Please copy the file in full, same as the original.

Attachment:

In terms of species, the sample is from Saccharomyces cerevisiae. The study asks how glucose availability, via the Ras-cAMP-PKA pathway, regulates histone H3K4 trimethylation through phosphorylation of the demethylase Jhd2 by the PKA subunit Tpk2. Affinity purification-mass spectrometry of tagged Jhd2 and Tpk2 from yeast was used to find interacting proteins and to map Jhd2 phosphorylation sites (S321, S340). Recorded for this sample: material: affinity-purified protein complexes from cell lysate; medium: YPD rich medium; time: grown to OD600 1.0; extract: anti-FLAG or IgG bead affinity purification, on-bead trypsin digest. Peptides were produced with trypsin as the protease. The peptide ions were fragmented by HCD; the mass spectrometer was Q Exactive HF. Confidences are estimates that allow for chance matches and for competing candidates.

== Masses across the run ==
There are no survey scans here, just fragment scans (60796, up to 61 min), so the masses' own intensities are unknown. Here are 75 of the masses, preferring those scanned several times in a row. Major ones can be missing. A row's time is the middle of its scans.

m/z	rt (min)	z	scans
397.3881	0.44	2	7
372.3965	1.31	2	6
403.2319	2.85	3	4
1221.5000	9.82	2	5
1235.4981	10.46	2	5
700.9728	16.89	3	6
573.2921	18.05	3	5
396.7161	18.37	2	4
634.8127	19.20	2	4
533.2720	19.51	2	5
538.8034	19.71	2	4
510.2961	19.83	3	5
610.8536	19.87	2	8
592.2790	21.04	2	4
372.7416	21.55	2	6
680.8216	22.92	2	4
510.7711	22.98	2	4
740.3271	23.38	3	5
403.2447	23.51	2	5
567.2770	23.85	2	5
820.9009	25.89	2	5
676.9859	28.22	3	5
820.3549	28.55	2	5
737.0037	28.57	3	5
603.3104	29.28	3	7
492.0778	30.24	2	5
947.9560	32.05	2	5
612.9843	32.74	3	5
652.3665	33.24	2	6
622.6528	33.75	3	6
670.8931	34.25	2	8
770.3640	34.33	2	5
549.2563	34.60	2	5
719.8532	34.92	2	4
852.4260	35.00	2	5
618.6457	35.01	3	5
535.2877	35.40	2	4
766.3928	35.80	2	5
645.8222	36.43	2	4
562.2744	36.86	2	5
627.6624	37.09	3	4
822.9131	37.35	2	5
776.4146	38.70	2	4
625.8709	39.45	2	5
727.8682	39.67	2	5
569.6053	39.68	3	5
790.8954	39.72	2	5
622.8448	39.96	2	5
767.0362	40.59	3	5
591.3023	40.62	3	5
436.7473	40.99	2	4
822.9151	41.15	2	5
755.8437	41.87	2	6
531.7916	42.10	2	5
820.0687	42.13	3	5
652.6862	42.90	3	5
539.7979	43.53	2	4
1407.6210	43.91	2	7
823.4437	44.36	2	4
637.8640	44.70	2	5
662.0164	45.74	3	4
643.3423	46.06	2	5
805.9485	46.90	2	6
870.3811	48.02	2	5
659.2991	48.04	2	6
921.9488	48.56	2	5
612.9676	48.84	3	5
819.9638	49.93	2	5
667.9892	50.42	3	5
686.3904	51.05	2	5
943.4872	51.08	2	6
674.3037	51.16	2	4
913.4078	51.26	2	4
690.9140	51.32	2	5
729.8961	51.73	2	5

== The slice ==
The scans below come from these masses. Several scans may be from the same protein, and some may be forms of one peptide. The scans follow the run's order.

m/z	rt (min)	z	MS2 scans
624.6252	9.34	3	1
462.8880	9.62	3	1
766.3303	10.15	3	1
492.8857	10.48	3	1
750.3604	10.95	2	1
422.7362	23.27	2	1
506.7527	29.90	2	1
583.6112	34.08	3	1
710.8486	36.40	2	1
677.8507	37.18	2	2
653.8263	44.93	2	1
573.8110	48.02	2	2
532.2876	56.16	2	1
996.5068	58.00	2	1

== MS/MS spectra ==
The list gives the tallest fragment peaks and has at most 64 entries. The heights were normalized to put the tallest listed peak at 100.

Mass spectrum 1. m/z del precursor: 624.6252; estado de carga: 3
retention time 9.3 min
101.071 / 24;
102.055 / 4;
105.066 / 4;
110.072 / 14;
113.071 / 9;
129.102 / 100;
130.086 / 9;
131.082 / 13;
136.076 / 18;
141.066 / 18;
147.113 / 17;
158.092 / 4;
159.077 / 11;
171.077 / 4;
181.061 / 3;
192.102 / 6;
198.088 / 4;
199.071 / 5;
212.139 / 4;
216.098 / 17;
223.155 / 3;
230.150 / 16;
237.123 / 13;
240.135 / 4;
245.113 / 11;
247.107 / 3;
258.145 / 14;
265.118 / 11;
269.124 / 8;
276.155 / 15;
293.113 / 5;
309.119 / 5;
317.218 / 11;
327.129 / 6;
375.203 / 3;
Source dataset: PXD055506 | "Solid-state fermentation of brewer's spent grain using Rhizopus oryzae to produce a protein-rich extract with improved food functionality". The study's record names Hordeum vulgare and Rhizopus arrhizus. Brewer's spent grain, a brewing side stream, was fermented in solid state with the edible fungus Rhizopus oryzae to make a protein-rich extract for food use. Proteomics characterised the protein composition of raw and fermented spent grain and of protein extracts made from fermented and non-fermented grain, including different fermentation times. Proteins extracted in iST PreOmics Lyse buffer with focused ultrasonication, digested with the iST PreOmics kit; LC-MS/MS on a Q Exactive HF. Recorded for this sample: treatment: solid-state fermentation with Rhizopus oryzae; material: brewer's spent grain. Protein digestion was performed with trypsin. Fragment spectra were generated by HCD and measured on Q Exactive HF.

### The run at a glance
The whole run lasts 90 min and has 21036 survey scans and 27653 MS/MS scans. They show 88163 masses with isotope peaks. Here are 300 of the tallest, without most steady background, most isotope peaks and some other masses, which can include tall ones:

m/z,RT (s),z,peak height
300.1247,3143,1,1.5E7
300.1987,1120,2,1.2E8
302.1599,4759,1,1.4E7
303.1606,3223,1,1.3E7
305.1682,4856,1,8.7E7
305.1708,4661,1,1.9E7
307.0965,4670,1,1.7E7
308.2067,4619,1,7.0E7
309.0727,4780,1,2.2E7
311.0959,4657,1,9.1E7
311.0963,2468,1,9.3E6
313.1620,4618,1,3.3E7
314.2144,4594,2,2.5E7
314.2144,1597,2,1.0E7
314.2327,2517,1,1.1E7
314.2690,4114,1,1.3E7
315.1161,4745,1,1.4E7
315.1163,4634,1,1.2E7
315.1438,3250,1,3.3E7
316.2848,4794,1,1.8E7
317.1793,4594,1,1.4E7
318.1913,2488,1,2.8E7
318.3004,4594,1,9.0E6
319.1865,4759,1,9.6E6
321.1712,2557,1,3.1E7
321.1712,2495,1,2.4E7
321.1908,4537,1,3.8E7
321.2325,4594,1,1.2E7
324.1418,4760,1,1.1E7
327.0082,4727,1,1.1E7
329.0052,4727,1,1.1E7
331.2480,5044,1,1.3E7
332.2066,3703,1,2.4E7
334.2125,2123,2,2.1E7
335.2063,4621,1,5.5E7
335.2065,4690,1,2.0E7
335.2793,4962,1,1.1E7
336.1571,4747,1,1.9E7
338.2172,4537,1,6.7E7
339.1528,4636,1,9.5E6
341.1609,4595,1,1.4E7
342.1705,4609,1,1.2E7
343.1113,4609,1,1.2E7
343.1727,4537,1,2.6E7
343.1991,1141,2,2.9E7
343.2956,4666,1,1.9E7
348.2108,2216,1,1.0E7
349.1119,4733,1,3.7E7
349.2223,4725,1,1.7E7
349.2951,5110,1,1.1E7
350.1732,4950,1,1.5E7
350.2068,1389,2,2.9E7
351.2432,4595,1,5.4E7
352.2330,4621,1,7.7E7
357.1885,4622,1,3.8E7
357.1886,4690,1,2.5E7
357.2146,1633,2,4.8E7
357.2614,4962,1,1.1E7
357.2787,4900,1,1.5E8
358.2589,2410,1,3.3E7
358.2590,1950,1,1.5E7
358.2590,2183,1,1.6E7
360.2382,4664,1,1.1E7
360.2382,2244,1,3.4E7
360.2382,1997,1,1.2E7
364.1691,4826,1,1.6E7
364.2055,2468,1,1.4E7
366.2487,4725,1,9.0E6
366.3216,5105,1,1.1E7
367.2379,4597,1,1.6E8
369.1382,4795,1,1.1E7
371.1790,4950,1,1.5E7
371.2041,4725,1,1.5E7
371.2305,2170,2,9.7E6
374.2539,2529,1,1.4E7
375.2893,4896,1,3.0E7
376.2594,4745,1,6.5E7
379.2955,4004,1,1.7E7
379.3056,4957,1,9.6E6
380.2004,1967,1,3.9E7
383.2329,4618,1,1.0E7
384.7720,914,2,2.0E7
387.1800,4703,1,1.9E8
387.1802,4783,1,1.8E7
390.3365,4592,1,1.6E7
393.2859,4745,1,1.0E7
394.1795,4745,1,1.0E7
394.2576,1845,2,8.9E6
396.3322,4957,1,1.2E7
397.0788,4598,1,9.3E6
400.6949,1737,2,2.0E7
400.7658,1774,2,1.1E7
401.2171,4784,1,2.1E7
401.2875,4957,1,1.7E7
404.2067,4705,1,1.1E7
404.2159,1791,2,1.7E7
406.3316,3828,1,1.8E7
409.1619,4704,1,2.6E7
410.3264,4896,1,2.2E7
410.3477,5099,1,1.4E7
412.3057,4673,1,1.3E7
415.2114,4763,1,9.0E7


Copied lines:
In terms of species, the sample is from Saccharomyces cerevisiae. The study asks how glucose availability, via the Ras-cAMP-PKA pathway, regulates histone H3K4 trimethylation through phosphorylation of the demethylase Jhd2 by the PKA subunit Tpk2. Affinity purification-mass spectrometry of tagged Jhd2 and Tpk2 from yeast was used to find interacting proteins and to map Jhd2 phosphorylation sites (S321, S340). Recorded for this sample: material: affinity-purified protein complexes from cell lysate; medium: YPD rich medium; time: grown to OD600 1.0; extract: anti-FLAG or IgG bead affinity purification, on-bead trypsin digest. Peptides were produced with trypsin as the protease. The peptide ions were fragmented by HCD; the mass spectrometer was Q Exactive HF. Confidences are estimates that allow for chance matches and for competing candidates.

== Masses across the run ==
There are no survey scans here, just fragment scans (60796, up to 61 min), so the masses' own intensities are unknown. Here are 75 of the masses, preferring those scanned several times in a row. Major ones can be missing. A row's time is the middle of its scans.

m/z	rt (min)	z	scans
397.3881	0.44	2	7
372.3965	1.31	2	6
403.2319	2.85	3	4
1221.5000	9.82	2	5
1235.4981	10.46	2	5
700.9728	16.89	3	6
573.2921	18.05	3	5
396.7161	18.37	2	4
634.8127	19.20	2	4
533.2720	19.51	2	5
538.8034	19.71	2	4
510.2961	19.83	3	5
610.8536	19.87	2	8
592.2790	21.04	2	4
372.7416	21.55	2	6
680.8216	22.92	2	4
510.7711	22.98	2	4
740.3271	23.38	3	5
403.2447	23.51	2	5
567.2770	23.85	2	5
820.9009	25.89	2	5
676.9859	28.22	3	5
820.3549	28.55	2	5
737.0037	28.57	3	5
603.3104	29.28	3	7
492.0778	30.24	2	5
947.9560	32.05	2	5
612.9843	32.74	3	5
652.3665	33.24	2	6
622.6528	33.75	3	6
670.8931	34.25	2	8
770.3640	34.33	2	5
549.2563	34.60	2	5
719.8532	34.92	2	4
852.4260	35.00	2	5
618.6457	35.01	3	5
535.2877	35.40	2	4
766.3928	35.80	2	5
645.8222	36.43	2	4
562.2744	36.86	2	5
627.6624	37.09	3	4
822.9131	37.35	2	5
776.4146	38.70	2	4
625.8709	39.45	2	5
727.8682	39.67	2	5
569.6053	39.68	3	5
790.8954	39.72	2	5
622.8448	39.96	2	5
767.0362	40.59	3	5
591.3023	40.62	3	5
436.7473	40.99	2	4
822.9151	41.15	2	5
755.8437	41.87	2	6
531.7916	42.10	2	5
820.0687	42.13	3	5
652.6862	42.90	3	5
539.7979	43.53	2	4
1407.6210	43.91	2	7
823.4437	44.36	2	4
637.8640	44.70	2	5
662.0164	45.74	3	4
643.3423	46.06	2	5
805.9485	46.90	2	6
870.3811	48.02	2	5
659.2991	48.04	2	6
921.9488	48.56	2	5
612.9676	48.84	3	5
819.9638	49.93	2	5
667.9892	50.42	3	5
686.3904	51.05	2	5
943.4872	51.08	2	6
674.3037	51.16	2	4
913.4078	51.26	2	4
690.9140	51.32	2	5
729.8961	51.73	2	5

== The slice ==
The scans below come from these masses. Several scans may be from the same protein, and some may be forms of one peptide. The scans follow the run's order.

m/z	rt (min)	z	MS2 scans
624.6252	9.34	3	1
462.8880	9.62	3	1
766.3303	10.15	3	1
492.8857	10.48	3	1
750.3604	10.95	2	1
422.7362	23.27	2	1
506.7527	29.90	2	1
583.6112	34.08	3	1
710.8486	36.40	2	1
677.8507	37.18	2	2
653.8263	44.93	2	1
573.8110	48.02	2	2
532.2876	56.16	2	1
996.5068	58.00	2	1

== MS/MS spectra ==
The list gives the tallest fragment peaks and has at most 64 entries. The heights were normalized to put the tallest listed peak at 100.

Mass spectrum 1. m/z del precursor: 624.6252; estado de carga: 3
retention time 9.3 min
101.071 / 24;
102.055 / 4;
105.066 / 4;
110.072 / 14;
113.071 / 9;
129.102 / 100;
130.086 / 9;
131.082 / 13;
136.076 / 18;
141.066 / 18;
147.113 / 17;
158.092 / 4;
159.077 / 11;
171.077 / 4;
181.061 / 3;
192.102 / 6;
198.088 / 4;
199.071 / 5;
212.139 / 4;
216.098 / 17;
223.155 / 3;
230.150 / 16;
237.123 / 13;
240.135 / 4;
245.113 / 11;
247.107 / 3;
258.145 / 14;
265.118 / 11;
269.124 / 8;
276.155 / 15;
293.113 / 5;
309.119 / 5;
317.218 / 11;
327.129 / 6;
375.203 / 3;
Source dataset: PXD055506 | "Solid-state fermentation of brewer's spent grain using Rhizopus oryzae to produce a protein-rich extract with improved food functionality". The study's record names Hordeum vulgare and Rhizopus arrhizus. Brewer's spent grain, a brewing side stream, was fermented in solid state with the edible fungus Rhizopus oryzae to make a protein-rich extract for food use. Proteomics characterised the protein composition of raw and fermented spent grain and of protein extracts made from fermented and non-fermented grain, including different fermentation times. Proteins extracted in iST PreOmics Lyse buffer with focused ultrasonication, digested with the iST PreOmics kit; LC-MS/MS on a Q Exactive HF. Recorded for this sample: treatment: solid-state fermentation with Rhizopus oryzae; material: brewer's spent grain. Protein digestion was performed with trypsin. Fragment spectra were generated by HCD and measured on Q Exactive HF.

### The run at a glance
The whole run lasts 90 min and has 21036 survey scans and 27653 MS/MS scans. They show 88163 masses with isotope peaks. Here are 300 of the tallest, without most steady background, most isotope peaks and some other masses, which can include tall ones:

m/z,RT (s),z,peak height
300.1247,3143,1,1.5E7
300.1987,1120,2,1.2E8
302.1599,4759,1,1.4E7
303.1606,3223,1,1.3E7
305.1682,4856,1,8.7E7
305.1708,4661,1,1.9E7
307.0965,4670,1,1.7E7
308.2067,4619,1,7.0E7
309.0727,4780,1,2.2E7
311.0959,4657,1,9.1E7
311.0963,2468,1,9.3E6
313.1620,4618,1,3.3E7
314.2144,4594,2,2.5E7
314.2144,1597,2,1.0E7
314.2327,2517,1,1.1E7
314.2690,4114,1,1.3E7
315.1161,4745,1,1.4E7
315.1163,4634,1,1.2E7
315.1438,3250,1,3.3E7
316.2848,4794,1,1.8E7
317.1793,4594,1,1.4E7
318.1913,2488,1,2.8E7
318.3004,4594,1,9.0E6
319.1865,4759,1,9.6E6
321.1712,2557,1,3.1E7
321.1712,2495,1,2.4E7
321.1908,4537,1,3.8E7
321.2325,4594,1,1.2E7
324.1418,4760,1,1.1E7
327.0082,4727,1,1.1E7
329.0052,4727,1,1.1E7
331.2480,5044,1,1.3E7
332.2066,3703,1,2.4E7
334.2125,2123,2,2.1E7
335.2063,4621,1,5.5E7
335.2065,4690,1,2.0E7
335.2793,4962,1,1.1E7
336.1571,4747,1,1.9E7
338.2172,4537,1,6.7E7
339.1528,4636,1,9.5E6
341.1609,4595,1,1.4E7
342.1705,4609,1,1.2E7
343.1113,4609,1,1.2E7
343.1727,4537,1,2.6E7
343.1991,1141,2,2.9E7
343.2956,4666,1,1.9E7
348.2108,2216,1,1.0E7
349.1119,4733,1,3.7E7
349.2223,4725,1,1.7E7
349.2951,5110,1,1.1E7
350.1732,4950,1,1.5E7
350.2068,1389,2,2.9E7
351.2432,4595,1,5.4E7
352.2330,4621,1,7.7E7
357.1885,4622,1,3.8E7
357.1886,4690,1,2.5E7
357.2146,1633,2,4.8E7
357.2614,4962,1,1.1E7
357.2787,4900,1,1.5E8
358.2589,2410,1,3.3E7
358.2590,1950,1,1.5E7
358.2590,2183,1,1.6E7
360.2382,4664,1,1.1E7
360.2382,2244,1,3.4E7
360.2382,1997,1,1.2E7
364.1691,4826,1,1.6E7
364.2055,2468,1,1.4E7
366.2487,4725,1,9.0E6
366.3216,5105,1,1.1E7
367.2379,4597,1,1.6E8
369.1382,4795,1,1.1E7
371.1790,4950,1,1.5E7
371.2041,4725,1,1.5E7
371.2305,2170,2,9.7E6
374.2539,2529,1,1.4E7
375.2893,4896,1,3.0E7
376.2594,4745,1,6.5E7
379.2955,4004,1,1.7E7
379.3056,4957,1,9.6E6
380.2004,1967,1,3.9E7
383.2329,4618,1,1.0E7
384.7720,914,2,2.0E7
387.1800,4703,1,1.9E8
387.1802,4783,1,1.8E7
390.3365,4592,1,1.6E7
393.2859,4745,1,1.0E7
394.1795,4745,1,1.0E7
394.2576,1845,2,8.9E6
396.3322,4957,1,1.2E7
397.0788,4598,1,9.3E6
400.6949,1737,2,2.0E7
400.7658,1774,2,1.1E7
401.2171,4784,1,2.1E7
401.2875,4957,1,1.7E7
404.2067,4705,1,1.1E7
404.2159,1791,2,1.7E7
406.3316,3828,1,1.8E7
409.1619,4704,1,2.6E7
410.3264,4896,1,2.2E7
410.3477,5099,1,1.4E7
412.3057,4673,1,1.3E7
415.2114,4763,1,9.0E7